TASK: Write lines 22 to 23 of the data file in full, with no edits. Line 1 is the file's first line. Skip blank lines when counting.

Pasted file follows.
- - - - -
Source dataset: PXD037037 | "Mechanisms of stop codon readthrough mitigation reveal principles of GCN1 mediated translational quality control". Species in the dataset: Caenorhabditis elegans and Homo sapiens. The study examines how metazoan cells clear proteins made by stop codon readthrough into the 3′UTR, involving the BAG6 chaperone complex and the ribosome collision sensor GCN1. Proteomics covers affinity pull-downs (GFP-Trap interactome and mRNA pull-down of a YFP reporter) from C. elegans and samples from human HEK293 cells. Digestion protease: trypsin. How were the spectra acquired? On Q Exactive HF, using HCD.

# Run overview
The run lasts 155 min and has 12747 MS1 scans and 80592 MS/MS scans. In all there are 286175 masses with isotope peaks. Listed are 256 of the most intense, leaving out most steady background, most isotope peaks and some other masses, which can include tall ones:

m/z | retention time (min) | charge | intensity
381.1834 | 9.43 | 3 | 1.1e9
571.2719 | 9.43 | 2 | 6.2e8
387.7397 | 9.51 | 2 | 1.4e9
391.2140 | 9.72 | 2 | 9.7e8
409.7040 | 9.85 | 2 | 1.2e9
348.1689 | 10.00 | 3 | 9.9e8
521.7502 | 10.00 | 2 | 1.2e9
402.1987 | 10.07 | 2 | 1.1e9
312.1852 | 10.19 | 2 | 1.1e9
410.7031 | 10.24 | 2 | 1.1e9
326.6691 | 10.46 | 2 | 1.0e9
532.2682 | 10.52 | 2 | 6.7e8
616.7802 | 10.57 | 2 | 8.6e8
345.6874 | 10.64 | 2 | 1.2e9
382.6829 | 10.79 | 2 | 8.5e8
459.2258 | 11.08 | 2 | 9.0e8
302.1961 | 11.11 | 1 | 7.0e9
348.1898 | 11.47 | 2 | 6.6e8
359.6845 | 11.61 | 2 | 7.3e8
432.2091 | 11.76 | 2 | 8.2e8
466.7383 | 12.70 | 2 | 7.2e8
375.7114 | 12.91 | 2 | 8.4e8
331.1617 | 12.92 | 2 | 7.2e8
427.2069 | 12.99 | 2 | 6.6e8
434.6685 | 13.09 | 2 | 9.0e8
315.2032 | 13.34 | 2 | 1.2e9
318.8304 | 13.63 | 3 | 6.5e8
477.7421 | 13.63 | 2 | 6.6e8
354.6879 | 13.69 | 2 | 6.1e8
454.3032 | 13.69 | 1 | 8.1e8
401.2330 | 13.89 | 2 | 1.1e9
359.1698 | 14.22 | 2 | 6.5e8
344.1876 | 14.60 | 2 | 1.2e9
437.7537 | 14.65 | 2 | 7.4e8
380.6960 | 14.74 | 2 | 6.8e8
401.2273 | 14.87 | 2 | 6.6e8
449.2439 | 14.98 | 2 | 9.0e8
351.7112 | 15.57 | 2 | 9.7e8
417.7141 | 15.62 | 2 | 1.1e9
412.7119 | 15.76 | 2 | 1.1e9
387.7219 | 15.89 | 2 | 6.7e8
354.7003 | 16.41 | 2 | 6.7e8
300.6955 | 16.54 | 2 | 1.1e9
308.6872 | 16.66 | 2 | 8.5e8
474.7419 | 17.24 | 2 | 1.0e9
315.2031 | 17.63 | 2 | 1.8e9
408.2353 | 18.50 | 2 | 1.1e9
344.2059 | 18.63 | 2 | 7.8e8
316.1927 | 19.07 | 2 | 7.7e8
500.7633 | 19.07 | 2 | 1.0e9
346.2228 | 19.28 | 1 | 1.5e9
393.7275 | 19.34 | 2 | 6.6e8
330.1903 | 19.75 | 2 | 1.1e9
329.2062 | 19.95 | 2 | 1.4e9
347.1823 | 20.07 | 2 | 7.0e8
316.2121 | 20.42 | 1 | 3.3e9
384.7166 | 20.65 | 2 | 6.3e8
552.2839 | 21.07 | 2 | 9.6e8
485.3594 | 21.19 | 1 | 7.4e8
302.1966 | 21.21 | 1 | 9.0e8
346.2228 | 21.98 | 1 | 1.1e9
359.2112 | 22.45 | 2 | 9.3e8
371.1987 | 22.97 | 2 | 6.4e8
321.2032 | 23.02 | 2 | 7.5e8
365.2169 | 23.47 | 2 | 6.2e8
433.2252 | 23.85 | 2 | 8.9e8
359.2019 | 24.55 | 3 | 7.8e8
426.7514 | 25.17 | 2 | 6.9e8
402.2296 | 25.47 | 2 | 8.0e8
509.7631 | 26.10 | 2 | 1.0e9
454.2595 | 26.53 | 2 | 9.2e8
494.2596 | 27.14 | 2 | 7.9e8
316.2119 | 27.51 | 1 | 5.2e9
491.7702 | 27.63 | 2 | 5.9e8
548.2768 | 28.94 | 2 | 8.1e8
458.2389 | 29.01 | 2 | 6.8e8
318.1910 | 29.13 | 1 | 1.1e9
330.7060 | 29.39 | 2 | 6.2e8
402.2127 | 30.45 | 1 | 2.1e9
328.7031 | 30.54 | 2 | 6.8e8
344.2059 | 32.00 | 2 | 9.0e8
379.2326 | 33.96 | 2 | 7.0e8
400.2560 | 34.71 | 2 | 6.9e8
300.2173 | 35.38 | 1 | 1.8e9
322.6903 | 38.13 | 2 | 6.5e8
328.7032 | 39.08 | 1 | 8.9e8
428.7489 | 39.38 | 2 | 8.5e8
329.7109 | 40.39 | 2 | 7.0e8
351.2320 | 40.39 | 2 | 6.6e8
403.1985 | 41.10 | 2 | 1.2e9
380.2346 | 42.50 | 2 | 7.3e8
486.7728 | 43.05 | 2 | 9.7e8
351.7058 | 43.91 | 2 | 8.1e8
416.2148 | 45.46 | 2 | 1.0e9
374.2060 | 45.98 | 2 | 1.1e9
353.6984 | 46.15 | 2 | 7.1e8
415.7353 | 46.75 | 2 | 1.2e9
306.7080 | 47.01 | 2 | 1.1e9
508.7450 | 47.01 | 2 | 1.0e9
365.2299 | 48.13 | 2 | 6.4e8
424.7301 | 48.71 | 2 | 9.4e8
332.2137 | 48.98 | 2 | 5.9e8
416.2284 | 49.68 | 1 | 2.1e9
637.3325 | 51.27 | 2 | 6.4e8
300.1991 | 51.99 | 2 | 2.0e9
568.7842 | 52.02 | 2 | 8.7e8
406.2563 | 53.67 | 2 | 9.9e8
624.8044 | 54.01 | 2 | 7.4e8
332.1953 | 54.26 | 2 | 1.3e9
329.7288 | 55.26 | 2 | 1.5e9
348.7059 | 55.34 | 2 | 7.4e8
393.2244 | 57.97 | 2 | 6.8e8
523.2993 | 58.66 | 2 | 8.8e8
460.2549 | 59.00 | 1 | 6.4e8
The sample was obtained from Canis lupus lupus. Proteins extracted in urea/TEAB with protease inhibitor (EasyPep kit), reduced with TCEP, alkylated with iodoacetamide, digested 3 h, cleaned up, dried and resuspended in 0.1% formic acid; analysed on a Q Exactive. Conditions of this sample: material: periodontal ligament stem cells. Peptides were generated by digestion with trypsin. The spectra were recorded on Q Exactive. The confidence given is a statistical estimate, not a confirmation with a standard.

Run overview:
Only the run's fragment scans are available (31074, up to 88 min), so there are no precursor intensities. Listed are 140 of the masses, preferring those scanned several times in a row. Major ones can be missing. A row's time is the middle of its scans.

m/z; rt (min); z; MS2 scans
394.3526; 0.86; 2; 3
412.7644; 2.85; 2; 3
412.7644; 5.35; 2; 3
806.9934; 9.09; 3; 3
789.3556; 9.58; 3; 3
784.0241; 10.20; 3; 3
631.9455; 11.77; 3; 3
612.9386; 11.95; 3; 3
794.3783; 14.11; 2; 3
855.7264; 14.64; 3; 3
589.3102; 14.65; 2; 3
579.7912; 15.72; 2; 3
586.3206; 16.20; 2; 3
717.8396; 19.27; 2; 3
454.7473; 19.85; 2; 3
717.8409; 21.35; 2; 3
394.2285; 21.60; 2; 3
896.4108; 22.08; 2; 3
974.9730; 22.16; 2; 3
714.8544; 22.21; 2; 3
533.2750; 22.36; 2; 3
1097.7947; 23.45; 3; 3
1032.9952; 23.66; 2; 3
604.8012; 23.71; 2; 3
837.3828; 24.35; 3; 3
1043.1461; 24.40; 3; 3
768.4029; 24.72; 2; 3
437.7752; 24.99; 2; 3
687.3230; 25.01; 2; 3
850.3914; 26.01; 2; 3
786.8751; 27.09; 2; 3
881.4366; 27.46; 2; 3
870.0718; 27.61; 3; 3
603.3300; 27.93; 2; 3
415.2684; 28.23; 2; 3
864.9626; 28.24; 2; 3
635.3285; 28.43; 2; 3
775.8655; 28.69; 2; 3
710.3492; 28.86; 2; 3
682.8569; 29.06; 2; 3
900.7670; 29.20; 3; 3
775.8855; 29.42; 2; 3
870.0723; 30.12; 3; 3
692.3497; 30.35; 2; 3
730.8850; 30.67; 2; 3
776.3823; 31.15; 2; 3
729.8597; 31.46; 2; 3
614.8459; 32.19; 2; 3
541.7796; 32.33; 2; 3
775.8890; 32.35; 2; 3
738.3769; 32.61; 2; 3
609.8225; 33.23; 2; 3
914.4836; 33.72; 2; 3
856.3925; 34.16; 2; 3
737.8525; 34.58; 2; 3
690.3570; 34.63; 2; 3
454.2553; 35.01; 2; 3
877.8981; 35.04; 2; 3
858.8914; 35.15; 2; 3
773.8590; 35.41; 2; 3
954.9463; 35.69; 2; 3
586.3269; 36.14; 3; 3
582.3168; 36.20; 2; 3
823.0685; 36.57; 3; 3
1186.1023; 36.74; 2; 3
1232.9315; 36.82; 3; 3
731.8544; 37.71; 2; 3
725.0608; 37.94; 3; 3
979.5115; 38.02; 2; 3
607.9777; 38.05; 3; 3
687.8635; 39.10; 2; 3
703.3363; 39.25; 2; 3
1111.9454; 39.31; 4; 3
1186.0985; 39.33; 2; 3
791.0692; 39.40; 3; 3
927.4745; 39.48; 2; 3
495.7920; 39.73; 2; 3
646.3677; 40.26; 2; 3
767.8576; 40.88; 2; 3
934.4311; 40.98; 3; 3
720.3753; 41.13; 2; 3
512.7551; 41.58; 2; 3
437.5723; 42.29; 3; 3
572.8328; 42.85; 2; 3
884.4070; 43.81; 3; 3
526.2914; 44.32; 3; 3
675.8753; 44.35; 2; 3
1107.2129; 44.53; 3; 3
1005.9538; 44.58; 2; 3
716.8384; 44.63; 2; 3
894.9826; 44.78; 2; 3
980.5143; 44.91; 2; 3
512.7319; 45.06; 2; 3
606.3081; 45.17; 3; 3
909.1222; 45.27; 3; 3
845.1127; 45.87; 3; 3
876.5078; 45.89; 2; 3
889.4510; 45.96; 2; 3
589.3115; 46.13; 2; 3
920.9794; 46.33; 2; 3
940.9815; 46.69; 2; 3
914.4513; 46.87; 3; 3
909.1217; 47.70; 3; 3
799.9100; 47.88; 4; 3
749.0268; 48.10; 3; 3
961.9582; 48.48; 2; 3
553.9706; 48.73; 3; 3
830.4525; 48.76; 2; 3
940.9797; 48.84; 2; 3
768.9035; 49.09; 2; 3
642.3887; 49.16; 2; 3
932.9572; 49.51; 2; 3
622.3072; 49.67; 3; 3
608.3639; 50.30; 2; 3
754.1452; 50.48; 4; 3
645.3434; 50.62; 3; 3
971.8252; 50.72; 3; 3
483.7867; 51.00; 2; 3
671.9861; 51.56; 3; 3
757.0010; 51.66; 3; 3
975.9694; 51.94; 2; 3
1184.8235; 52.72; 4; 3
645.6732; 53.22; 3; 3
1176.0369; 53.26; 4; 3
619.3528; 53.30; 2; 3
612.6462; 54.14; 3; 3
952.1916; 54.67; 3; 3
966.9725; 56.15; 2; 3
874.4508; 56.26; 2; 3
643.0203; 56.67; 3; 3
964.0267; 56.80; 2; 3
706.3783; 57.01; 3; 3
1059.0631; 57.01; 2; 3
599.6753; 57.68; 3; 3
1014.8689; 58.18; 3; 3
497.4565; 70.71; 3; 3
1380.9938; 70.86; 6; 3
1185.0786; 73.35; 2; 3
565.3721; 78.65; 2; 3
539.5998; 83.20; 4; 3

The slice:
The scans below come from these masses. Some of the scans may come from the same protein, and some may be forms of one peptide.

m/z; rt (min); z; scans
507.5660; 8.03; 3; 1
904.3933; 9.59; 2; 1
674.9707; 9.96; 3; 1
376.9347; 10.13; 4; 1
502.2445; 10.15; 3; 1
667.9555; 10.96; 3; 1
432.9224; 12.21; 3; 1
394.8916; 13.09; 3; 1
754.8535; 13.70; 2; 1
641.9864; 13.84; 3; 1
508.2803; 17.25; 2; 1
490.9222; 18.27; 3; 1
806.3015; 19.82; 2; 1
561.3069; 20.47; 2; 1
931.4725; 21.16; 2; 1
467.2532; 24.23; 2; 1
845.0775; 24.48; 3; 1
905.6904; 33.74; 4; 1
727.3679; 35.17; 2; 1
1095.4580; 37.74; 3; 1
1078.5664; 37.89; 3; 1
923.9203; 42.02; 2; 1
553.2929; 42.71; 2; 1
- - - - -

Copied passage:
348.1898 | 11.47 | 2 | 6.6e8
359.6845 | 11.61 | 2 | 7.3e8